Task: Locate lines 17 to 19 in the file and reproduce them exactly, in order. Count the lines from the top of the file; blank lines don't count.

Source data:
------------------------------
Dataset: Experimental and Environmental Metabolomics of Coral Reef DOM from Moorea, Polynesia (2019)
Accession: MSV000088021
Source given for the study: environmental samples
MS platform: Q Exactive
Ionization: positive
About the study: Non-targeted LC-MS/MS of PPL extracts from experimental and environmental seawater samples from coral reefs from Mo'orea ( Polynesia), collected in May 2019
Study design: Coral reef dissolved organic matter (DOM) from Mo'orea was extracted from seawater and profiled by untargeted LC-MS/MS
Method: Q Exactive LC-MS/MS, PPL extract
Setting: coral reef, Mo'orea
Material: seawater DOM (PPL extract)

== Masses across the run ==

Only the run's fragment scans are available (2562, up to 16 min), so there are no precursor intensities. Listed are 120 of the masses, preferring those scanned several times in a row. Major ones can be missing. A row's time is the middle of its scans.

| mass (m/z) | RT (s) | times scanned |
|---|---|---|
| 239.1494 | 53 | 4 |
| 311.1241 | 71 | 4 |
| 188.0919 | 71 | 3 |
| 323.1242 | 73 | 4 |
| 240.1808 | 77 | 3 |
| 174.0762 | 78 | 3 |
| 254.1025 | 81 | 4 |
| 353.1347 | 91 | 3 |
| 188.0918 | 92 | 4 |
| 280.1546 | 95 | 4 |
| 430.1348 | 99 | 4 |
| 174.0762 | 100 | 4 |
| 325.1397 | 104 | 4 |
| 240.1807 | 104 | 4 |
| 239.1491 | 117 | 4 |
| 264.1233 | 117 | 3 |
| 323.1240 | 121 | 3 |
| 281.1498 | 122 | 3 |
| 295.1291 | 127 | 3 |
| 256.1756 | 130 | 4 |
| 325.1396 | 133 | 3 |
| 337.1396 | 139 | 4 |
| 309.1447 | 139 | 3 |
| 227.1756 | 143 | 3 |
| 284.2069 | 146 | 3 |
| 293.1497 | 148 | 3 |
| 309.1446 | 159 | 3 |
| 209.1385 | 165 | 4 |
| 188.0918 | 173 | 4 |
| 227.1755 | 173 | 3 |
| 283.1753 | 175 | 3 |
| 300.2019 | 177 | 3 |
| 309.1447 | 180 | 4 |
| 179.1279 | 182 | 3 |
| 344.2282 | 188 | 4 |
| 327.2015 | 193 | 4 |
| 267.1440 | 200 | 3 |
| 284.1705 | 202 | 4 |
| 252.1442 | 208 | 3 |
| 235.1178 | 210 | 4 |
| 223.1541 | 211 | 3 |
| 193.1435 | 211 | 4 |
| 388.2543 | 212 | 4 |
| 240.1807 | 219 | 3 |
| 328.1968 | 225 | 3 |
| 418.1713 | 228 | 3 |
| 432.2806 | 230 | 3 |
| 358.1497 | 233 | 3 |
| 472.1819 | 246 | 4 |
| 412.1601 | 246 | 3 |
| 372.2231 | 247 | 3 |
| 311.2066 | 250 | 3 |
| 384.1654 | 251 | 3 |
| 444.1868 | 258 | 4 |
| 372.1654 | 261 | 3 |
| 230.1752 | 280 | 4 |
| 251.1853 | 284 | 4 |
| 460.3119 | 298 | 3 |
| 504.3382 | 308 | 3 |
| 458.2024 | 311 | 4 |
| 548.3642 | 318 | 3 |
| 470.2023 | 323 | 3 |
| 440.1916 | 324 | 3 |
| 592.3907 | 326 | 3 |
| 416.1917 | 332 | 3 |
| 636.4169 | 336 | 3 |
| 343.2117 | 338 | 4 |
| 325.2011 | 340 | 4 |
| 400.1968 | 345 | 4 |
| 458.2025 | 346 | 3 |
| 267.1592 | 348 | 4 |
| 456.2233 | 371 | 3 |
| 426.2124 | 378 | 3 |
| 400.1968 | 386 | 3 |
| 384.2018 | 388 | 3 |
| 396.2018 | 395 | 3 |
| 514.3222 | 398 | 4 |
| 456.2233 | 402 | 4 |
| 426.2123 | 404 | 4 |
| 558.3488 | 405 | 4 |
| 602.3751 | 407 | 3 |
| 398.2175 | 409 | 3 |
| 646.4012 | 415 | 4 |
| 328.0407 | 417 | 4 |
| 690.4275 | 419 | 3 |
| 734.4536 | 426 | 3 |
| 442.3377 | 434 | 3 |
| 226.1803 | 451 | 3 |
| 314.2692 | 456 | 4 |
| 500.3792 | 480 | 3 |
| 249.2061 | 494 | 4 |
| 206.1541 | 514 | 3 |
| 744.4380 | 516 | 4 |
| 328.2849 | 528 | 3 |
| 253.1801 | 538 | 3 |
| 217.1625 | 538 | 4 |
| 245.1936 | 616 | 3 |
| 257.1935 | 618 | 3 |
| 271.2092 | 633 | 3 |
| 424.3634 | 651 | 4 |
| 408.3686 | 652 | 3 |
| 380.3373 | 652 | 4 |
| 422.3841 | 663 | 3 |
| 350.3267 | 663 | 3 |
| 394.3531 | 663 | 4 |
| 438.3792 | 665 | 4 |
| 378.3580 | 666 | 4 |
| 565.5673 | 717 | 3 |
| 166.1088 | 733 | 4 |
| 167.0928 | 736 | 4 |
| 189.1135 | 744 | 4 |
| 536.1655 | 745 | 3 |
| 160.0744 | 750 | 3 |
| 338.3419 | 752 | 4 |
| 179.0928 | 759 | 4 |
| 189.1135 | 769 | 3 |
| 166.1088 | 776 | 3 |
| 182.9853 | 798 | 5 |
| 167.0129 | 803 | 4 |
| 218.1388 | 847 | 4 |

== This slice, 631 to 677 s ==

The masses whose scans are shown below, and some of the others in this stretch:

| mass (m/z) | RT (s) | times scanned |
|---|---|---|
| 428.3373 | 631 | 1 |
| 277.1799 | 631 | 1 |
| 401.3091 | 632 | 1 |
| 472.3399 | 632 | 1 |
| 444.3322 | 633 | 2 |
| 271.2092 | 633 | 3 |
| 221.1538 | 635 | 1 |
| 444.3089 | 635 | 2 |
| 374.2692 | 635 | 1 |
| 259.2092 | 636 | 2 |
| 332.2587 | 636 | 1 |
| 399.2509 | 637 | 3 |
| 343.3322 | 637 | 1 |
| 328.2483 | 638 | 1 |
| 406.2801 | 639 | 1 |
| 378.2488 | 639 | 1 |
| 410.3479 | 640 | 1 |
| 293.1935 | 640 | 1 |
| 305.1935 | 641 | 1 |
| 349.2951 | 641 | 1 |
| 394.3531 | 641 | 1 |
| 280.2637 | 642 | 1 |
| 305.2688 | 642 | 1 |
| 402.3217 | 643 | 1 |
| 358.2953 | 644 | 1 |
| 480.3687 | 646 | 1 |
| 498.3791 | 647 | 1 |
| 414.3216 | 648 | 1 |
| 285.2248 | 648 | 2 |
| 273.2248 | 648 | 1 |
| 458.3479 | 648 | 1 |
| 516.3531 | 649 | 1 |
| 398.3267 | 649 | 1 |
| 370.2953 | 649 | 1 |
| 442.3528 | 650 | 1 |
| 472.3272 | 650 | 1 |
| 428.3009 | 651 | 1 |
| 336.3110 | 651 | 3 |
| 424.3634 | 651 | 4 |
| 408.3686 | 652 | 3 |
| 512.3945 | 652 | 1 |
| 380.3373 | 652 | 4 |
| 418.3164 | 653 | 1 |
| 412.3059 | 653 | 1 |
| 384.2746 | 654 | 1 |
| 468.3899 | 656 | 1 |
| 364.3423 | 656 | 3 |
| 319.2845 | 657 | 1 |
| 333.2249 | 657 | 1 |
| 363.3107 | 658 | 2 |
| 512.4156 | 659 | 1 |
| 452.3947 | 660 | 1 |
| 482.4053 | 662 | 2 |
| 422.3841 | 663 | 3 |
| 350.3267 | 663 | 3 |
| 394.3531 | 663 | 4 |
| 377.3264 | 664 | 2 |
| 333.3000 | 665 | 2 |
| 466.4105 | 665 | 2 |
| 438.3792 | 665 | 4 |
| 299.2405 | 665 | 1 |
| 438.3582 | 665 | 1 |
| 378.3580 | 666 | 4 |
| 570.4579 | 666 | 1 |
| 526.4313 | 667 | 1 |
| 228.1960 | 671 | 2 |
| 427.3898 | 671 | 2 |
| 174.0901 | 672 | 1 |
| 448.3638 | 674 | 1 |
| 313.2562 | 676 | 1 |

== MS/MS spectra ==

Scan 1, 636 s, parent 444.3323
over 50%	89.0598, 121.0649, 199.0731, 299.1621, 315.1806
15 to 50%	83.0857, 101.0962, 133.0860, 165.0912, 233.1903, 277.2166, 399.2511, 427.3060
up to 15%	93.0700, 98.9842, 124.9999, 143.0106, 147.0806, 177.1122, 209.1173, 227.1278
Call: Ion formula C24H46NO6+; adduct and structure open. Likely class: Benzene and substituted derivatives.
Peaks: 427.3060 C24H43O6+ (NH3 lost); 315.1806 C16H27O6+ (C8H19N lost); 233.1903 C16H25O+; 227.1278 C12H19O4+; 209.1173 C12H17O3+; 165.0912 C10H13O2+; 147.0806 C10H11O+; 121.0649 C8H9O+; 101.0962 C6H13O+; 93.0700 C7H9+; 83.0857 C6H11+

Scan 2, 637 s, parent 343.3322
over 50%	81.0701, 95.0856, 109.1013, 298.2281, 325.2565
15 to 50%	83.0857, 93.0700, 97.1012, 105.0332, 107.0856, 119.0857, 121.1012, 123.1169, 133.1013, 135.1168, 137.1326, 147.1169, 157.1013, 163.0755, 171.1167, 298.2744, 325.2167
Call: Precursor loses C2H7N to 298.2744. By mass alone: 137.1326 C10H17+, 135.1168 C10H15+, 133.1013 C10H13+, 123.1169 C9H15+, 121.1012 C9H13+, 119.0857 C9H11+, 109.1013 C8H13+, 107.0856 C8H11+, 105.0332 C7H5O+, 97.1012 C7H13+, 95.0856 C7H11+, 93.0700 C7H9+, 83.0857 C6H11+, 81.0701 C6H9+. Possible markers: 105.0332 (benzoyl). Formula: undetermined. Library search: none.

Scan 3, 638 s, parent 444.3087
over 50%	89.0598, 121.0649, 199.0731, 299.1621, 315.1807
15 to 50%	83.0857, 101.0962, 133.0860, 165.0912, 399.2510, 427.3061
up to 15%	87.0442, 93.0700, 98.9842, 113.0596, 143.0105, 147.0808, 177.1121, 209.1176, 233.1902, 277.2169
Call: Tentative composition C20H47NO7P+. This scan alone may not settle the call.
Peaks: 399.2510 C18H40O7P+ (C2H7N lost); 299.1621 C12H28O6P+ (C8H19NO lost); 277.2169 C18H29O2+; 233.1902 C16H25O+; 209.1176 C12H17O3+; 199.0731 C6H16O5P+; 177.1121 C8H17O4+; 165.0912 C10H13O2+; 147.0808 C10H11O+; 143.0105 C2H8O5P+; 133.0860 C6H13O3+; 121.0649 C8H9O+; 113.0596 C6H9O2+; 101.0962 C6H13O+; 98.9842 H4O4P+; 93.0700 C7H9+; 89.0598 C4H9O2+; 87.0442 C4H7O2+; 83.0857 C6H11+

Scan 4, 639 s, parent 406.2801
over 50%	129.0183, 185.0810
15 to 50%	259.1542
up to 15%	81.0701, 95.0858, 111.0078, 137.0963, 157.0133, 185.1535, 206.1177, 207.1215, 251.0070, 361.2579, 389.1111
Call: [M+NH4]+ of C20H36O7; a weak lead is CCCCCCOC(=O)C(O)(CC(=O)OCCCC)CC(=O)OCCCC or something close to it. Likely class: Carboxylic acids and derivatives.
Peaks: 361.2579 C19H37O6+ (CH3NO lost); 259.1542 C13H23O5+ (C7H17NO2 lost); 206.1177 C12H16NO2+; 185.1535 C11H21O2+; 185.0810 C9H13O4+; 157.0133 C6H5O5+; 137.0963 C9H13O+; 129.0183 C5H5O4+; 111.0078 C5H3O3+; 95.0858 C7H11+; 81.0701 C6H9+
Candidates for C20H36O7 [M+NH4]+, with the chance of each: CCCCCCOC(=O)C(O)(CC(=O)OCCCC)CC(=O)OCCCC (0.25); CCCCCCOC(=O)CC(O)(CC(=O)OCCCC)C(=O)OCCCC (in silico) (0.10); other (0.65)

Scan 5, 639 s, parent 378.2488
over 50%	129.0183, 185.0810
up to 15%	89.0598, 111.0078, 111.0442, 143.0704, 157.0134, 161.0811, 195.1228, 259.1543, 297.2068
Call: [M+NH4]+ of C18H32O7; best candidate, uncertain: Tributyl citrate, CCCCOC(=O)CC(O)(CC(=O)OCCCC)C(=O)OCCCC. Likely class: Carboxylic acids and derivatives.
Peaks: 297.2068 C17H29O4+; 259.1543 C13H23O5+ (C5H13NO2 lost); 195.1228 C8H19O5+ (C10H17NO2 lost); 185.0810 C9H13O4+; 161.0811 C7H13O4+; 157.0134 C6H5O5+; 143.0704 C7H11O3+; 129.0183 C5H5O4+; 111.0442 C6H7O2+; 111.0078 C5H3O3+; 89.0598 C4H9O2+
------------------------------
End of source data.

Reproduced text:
| 188.0919 | 71 | 3 |
| 323.1242 | 73 | 4 |
| 240.1808 | 77 | 3 |